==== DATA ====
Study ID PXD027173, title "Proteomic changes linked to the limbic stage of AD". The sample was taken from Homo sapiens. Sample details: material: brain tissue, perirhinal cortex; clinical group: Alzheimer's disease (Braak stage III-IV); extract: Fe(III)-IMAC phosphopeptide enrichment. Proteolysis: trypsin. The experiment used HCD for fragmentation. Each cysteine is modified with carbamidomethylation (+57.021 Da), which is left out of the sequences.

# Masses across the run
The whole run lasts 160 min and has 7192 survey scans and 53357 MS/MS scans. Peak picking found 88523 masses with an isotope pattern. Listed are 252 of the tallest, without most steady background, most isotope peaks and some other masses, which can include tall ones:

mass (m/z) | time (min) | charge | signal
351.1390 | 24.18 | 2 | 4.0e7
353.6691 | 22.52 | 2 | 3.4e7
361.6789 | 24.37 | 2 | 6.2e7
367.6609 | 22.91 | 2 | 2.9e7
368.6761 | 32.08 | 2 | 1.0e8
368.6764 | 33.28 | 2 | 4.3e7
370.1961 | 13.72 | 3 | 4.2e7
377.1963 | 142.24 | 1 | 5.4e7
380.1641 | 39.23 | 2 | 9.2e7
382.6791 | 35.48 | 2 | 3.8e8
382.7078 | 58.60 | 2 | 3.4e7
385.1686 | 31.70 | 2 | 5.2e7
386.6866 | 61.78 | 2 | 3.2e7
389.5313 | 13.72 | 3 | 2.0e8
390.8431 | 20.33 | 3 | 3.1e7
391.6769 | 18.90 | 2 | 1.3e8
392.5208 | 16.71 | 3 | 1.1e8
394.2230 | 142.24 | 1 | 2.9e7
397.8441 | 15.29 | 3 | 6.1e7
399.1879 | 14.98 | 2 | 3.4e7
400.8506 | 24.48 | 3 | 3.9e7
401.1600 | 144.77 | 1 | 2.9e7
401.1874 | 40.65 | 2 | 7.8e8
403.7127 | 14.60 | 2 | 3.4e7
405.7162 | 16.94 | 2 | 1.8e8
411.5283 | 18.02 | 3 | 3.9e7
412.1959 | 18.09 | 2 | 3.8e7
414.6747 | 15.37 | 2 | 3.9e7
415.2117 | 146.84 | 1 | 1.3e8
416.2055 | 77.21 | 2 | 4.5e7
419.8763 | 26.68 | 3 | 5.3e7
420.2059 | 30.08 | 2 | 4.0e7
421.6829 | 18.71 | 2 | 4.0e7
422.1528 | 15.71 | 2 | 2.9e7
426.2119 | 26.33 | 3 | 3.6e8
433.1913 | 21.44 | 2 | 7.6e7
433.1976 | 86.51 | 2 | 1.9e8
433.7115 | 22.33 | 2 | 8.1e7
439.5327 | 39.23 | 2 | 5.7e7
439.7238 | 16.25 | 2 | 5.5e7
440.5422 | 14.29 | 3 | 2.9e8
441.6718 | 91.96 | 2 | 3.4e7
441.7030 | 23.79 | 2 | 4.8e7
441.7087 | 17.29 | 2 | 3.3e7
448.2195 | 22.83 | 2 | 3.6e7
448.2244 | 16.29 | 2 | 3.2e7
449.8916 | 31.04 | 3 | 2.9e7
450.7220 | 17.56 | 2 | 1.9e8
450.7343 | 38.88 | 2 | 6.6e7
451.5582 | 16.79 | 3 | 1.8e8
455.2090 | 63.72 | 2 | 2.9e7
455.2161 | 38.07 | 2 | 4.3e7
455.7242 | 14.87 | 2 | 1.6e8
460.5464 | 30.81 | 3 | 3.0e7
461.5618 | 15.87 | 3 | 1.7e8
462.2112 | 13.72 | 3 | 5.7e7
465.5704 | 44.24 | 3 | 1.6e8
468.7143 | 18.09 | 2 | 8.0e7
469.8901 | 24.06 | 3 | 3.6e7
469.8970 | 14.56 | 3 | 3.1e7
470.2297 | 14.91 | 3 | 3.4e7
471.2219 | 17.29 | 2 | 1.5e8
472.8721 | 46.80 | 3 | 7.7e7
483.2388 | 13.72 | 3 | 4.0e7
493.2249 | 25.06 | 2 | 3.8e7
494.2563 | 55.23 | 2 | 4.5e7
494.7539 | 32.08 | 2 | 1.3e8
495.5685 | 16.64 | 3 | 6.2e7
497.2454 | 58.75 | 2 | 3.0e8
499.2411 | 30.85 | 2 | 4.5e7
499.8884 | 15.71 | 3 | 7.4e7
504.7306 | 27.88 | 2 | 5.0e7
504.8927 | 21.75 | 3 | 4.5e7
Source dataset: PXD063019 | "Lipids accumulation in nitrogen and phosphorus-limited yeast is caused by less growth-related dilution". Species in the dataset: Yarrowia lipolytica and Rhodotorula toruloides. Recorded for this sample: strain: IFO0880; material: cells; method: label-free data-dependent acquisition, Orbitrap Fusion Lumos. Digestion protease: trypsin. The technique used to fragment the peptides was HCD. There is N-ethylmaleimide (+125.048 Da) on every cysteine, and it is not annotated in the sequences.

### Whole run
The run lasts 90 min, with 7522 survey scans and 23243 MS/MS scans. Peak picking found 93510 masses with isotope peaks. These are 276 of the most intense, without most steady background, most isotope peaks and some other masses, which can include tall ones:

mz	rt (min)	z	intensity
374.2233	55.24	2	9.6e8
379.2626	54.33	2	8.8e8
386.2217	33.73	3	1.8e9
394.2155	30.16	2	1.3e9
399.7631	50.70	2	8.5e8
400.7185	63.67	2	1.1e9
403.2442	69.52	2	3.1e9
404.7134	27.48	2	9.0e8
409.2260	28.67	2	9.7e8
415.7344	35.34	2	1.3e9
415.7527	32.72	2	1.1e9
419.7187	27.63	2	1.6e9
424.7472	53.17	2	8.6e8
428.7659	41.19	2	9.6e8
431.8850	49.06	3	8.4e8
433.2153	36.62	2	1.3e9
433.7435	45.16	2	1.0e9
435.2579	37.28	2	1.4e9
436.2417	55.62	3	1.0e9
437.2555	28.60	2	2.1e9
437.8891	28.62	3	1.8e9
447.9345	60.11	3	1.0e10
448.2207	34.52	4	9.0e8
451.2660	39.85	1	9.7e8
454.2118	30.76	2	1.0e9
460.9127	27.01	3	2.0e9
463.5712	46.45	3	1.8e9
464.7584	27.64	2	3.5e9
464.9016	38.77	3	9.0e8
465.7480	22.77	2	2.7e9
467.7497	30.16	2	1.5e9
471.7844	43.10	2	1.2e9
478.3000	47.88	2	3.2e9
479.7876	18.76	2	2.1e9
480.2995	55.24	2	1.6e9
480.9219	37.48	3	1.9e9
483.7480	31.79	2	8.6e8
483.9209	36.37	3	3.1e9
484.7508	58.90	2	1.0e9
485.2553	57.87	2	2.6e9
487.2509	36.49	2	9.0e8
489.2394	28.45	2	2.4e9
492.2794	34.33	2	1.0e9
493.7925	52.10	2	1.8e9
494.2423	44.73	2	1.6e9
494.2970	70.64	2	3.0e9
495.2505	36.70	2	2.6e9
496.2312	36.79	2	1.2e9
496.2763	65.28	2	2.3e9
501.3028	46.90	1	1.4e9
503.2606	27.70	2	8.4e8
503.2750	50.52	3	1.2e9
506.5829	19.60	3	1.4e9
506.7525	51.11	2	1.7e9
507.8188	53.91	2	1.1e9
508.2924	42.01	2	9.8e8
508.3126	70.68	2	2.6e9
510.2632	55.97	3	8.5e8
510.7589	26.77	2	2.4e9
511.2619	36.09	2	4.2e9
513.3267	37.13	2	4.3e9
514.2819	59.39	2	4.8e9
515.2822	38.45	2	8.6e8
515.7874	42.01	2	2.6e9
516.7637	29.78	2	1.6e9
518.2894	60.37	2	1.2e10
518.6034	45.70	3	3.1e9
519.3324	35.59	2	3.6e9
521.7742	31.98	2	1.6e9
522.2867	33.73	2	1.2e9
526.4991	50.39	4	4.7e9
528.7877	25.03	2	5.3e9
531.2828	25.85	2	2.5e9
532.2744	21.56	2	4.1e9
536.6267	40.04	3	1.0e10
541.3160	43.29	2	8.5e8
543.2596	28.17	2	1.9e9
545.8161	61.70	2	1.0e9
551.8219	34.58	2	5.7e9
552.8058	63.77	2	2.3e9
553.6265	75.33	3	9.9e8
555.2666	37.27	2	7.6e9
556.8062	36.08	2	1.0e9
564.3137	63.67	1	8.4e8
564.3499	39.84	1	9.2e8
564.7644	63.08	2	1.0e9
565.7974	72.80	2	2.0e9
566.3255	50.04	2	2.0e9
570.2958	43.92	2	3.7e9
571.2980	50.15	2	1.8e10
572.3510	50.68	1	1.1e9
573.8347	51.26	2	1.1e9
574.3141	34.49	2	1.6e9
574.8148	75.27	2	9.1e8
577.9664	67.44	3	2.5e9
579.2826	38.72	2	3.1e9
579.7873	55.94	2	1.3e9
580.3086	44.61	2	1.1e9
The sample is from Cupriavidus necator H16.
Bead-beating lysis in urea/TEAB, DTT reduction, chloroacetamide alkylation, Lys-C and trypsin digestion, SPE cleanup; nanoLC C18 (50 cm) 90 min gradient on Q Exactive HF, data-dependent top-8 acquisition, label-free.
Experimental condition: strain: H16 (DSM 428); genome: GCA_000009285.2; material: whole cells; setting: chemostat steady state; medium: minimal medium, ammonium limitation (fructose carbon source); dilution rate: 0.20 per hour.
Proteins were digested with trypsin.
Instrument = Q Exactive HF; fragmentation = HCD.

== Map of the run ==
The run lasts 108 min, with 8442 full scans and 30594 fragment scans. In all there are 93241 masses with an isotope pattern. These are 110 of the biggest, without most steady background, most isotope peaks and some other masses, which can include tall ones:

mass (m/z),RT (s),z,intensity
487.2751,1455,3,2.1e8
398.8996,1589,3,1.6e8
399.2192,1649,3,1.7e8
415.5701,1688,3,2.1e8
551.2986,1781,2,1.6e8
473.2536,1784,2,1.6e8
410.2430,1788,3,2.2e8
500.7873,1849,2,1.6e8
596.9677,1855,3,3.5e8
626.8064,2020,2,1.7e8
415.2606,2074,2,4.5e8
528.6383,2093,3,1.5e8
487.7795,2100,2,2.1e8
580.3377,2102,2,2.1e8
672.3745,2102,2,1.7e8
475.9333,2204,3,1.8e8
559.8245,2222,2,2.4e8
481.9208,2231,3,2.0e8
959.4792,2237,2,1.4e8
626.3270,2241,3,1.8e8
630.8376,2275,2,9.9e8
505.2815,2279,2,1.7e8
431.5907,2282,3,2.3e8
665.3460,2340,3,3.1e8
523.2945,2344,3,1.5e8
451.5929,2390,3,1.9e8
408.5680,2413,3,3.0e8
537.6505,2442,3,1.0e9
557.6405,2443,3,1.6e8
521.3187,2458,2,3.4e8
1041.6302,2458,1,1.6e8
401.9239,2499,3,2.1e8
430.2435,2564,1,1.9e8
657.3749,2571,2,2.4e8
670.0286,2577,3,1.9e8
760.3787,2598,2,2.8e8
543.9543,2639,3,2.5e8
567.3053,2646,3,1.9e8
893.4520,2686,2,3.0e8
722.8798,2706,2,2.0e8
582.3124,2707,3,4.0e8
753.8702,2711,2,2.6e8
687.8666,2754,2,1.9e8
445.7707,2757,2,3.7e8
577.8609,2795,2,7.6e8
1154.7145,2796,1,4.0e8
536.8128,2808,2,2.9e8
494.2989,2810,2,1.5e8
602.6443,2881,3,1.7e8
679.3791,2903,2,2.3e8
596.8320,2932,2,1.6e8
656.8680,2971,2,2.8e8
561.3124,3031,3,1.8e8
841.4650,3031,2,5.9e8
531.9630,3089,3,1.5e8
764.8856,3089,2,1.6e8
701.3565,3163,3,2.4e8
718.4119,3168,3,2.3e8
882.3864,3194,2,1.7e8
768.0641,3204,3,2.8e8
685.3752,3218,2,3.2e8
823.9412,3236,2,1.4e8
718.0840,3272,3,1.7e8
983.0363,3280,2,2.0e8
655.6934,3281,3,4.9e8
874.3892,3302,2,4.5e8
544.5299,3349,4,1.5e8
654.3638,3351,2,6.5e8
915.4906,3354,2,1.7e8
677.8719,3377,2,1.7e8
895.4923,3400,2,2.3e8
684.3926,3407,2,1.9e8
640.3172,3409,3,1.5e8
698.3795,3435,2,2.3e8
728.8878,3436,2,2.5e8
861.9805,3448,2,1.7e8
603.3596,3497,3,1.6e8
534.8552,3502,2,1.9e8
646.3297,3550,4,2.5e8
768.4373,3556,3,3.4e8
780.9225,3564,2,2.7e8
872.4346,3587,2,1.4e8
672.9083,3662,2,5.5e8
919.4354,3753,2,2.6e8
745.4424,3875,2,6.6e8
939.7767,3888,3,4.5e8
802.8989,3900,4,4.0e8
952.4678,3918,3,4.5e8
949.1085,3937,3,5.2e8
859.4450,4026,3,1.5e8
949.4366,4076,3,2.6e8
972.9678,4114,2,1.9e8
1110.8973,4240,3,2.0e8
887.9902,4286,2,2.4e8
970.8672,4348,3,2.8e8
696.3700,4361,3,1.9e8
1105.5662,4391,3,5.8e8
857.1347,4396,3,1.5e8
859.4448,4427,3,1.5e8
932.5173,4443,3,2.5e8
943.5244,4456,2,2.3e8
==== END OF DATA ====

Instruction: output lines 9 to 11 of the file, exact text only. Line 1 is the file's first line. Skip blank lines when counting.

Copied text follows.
368.6761 | 32.08 | 2 | 1.0e8
368.6764 | 33.28 | 2 | 4.3e7
370.1961 | 13.72 | 3 | 4.2e7